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Kubernetes UI: Introducing Cyclops

If you are a developer, the chances are you have heard about Kubernetes. You heard that it is an amazing tool to help you scale your applications and manage your micro-services. But, you probably also heard that it is VERY complex. It is so complex that you were probably scared off. And I don’t blame you; that is the first reaction I got as well.

If you search the top posts with the Kubernetes tags on this website, you will find a myriad of tutorials and people explaining Kubernetes.

These posts are the most trending because people WANT to understand Kubernetes because we feel like, in today's software development world, Kubernetes is unavoidable. And this is true, to an extent…

Software developers are often required to understand and work with Kubernetes; if you have ever looked for jobs in this sector, you know this already.

But what if there was a tool to minimize your touching points with Kubernetes? A tool that simplifies the process and gives you guidance when trying to deploy applications into Kubernetes clusters. A tool that is highly customizable and lets someone in your organization (who understands Kubernetes, commonly known as a DevOps) create a user interface for you!

Yep, you guessed it, it’s Cyclops! 😄

And just to clarify, Cyclops is not used to create and manage Kubernetes clusters and other infrastructure; rather, Cyclops is used for deploying and managing applications INSIDE the cluster.

Before we start

In order to test out Cyclops, you are going to need a few things. If this is not your first time using Kubernetes, the chances are you already have everything ready, but we will still describe each of the components for the newcomers to the Kubernetes space. These tools are not only used for Cyclops, and you can use them for anything Kubernetes-related.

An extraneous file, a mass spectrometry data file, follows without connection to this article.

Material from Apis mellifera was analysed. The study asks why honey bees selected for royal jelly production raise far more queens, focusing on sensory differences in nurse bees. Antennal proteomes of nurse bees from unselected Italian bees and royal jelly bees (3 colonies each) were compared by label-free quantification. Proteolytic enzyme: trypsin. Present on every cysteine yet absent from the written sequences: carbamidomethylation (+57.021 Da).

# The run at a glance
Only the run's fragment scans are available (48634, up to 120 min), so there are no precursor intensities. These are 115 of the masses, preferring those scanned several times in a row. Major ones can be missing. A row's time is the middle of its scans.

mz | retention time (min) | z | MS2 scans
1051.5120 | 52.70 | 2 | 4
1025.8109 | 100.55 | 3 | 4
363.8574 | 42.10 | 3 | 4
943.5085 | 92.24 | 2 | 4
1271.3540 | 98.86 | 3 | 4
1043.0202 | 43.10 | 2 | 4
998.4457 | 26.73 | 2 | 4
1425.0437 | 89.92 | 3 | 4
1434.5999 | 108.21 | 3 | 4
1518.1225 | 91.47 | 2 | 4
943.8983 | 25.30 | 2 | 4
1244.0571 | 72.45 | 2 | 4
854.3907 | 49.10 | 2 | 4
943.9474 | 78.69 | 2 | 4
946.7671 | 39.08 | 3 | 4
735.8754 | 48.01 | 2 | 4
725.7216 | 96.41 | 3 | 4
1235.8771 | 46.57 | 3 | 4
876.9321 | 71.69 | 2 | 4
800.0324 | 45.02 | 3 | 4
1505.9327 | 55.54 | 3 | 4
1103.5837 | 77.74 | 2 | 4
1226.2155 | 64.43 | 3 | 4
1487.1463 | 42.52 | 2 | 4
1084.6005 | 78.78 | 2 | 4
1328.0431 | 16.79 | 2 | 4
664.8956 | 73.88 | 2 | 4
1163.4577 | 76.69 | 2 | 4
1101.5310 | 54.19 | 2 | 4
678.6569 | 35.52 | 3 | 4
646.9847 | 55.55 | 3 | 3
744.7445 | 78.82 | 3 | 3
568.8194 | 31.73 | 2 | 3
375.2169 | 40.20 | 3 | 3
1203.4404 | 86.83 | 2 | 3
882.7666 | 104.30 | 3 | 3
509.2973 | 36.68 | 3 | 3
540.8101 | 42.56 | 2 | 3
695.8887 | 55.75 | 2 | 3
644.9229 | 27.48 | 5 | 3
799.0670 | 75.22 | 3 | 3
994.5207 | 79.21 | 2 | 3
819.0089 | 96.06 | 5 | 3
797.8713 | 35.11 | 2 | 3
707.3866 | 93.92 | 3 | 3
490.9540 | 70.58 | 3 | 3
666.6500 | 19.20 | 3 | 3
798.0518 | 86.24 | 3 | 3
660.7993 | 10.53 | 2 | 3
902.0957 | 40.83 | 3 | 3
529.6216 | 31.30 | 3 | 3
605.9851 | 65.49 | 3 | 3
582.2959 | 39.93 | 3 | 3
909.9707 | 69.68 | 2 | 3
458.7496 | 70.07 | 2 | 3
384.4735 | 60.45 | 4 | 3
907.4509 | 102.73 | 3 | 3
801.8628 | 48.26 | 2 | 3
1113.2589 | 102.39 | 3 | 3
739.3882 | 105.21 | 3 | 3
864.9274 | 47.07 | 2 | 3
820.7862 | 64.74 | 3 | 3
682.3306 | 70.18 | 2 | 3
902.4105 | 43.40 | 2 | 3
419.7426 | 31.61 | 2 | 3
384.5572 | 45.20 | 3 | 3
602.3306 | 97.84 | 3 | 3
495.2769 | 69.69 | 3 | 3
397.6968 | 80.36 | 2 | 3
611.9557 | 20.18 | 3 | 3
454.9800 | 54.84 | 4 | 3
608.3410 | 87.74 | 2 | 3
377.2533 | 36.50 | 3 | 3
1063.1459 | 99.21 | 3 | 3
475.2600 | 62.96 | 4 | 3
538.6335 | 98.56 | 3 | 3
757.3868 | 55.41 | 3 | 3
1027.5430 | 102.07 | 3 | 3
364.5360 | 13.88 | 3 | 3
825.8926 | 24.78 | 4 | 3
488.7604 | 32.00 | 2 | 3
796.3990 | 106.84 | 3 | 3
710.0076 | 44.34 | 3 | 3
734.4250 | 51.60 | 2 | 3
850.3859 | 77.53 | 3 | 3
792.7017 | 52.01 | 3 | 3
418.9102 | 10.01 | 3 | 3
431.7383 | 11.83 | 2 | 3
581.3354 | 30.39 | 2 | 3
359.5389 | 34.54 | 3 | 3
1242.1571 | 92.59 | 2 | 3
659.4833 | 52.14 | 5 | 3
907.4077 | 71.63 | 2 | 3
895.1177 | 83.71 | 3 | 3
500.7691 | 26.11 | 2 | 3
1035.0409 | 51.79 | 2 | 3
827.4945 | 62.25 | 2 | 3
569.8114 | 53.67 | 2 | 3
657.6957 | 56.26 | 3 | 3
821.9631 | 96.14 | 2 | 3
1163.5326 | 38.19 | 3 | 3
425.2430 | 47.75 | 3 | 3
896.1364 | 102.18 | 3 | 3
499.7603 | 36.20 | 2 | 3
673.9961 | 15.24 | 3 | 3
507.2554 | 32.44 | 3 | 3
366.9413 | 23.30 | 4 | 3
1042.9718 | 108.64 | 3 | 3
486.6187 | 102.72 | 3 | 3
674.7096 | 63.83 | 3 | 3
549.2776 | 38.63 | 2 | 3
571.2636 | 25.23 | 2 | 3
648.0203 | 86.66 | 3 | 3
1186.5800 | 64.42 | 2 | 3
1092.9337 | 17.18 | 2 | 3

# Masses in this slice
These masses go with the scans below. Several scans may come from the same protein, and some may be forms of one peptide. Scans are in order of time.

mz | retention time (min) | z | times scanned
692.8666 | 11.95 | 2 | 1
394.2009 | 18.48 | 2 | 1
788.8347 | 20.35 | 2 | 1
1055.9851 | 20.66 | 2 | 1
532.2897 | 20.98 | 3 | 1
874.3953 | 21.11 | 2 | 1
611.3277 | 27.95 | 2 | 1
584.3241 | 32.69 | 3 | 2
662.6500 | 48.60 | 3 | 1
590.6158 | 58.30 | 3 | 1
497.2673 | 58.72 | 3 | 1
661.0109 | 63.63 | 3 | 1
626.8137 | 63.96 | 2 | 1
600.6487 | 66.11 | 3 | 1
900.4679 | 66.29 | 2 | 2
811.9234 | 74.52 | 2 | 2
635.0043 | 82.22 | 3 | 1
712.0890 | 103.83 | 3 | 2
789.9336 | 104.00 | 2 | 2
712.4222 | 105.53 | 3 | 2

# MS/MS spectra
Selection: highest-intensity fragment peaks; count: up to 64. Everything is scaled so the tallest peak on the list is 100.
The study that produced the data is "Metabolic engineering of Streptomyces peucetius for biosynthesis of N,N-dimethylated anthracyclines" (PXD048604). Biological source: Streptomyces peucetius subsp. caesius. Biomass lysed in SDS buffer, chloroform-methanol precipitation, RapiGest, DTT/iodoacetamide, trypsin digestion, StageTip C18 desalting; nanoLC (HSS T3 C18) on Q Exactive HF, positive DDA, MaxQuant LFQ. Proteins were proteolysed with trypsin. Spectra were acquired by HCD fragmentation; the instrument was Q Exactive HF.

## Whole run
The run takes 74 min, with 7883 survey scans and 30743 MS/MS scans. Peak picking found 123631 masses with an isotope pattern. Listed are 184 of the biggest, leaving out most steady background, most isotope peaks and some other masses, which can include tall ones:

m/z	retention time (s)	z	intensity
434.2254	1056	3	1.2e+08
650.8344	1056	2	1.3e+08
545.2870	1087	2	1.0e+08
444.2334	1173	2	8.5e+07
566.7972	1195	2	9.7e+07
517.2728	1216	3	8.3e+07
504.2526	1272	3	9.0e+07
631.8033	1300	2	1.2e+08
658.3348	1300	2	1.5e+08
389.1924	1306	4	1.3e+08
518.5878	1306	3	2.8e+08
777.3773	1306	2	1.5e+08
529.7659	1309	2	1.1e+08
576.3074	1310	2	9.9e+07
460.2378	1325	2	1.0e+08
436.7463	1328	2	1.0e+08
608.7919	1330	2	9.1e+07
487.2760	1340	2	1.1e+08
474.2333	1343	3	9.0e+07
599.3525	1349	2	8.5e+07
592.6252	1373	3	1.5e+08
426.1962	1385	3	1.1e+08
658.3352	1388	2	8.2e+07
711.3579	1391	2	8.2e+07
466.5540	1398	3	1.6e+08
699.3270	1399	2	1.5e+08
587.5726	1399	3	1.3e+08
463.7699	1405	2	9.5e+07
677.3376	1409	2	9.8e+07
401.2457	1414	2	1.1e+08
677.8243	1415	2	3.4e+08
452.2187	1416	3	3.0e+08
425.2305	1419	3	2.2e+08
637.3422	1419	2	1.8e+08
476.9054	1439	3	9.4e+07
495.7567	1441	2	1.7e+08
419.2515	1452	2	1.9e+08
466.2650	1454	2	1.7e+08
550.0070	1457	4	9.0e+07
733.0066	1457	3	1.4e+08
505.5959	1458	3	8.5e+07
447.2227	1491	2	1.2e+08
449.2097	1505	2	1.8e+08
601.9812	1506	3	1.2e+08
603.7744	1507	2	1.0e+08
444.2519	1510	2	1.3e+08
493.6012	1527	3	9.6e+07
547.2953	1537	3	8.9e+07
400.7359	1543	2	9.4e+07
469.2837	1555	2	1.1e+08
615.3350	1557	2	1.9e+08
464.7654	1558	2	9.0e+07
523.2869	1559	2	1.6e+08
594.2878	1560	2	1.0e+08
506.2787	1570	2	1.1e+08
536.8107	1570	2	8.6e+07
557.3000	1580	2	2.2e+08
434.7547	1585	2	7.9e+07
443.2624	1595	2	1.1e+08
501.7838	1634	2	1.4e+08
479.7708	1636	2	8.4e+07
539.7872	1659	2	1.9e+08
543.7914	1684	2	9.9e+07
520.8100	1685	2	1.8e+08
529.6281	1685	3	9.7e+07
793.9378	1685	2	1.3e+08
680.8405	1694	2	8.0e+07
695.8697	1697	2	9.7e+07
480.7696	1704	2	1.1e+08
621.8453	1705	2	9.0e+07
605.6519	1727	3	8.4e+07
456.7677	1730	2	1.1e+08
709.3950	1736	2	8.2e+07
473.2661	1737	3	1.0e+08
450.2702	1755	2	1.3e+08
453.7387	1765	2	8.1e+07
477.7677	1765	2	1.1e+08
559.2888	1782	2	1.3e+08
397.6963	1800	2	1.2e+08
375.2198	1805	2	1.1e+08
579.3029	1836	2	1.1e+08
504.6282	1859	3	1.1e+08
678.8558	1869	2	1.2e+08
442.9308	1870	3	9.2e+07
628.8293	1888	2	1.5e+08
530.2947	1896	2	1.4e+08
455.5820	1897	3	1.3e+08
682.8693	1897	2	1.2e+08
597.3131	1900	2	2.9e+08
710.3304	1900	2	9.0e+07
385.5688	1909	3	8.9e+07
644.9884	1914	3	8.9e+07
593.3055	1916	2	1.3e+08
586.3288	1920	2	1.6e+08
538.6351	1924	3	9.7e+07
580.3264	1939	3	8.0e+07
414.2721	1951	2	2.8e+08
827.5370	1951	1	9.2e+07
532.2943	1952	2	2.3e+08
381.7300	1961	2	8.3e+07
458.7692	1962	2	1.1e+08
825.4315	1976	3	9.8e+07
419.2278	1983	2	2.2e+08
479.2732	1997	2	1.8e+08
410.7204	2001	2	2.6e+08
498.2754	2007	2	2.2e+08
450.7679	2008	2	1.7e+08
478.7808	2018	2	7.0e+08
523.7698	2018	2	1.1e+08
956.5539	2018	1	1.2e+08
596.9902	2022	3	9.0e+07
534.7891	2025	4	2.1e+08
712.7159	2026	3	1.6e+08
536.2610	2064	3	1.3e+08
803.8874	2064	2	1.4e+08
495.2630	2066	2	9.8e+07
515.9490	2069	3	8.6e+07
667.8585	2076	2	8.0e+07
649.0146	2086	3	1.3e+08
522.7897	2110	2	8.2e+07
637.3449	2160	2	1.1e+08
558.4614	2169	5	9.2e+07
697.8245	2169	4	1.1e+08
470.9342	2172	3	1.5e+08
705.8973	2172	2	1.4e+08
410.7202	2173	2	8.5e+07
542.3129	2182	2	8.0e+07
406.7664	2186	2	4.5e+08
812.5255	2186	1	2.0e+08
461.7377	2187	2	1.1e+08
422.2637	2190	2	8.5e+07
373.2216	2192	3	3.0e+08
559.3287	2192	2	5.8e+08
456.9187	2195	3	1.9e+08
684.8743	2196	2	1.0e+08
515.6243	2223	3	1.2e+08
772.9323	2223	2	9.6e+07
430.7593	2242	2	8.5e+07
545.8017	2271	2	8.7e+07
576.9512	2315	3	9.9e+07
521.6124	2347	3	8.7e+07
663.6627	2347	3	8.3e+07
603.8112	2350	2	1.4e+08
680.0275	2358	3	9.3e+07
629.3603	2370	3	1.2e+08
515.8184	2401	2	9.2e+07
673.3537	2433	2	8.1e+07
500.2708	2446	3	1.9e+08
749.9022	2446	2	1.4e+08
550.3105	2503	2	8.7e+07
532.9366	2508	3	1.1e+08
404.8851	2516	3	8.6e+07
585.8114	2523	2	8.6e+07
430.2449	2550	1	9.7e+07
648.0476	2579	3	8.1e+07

The main thing you are going to need to test out Cyclops is a Kubernetes cluster. If you have one that you can use to play with, great; if not, we will show you how to spin up a cluster on your own computer. So, the three prerequisites for doing this are:

Docker is the most popular containerization tool, and we will use it to download and spin up a Minikube image. Downloading Docker is straightforward: go to their webpage and download the Docker Desktop application.

Minikube plays the role of a Kubernetes cluster on your local machine. It is a great tool for developing and testing out your Kubernetes applications, and it is perfect for this scenario. You can find a guide on how to install it here.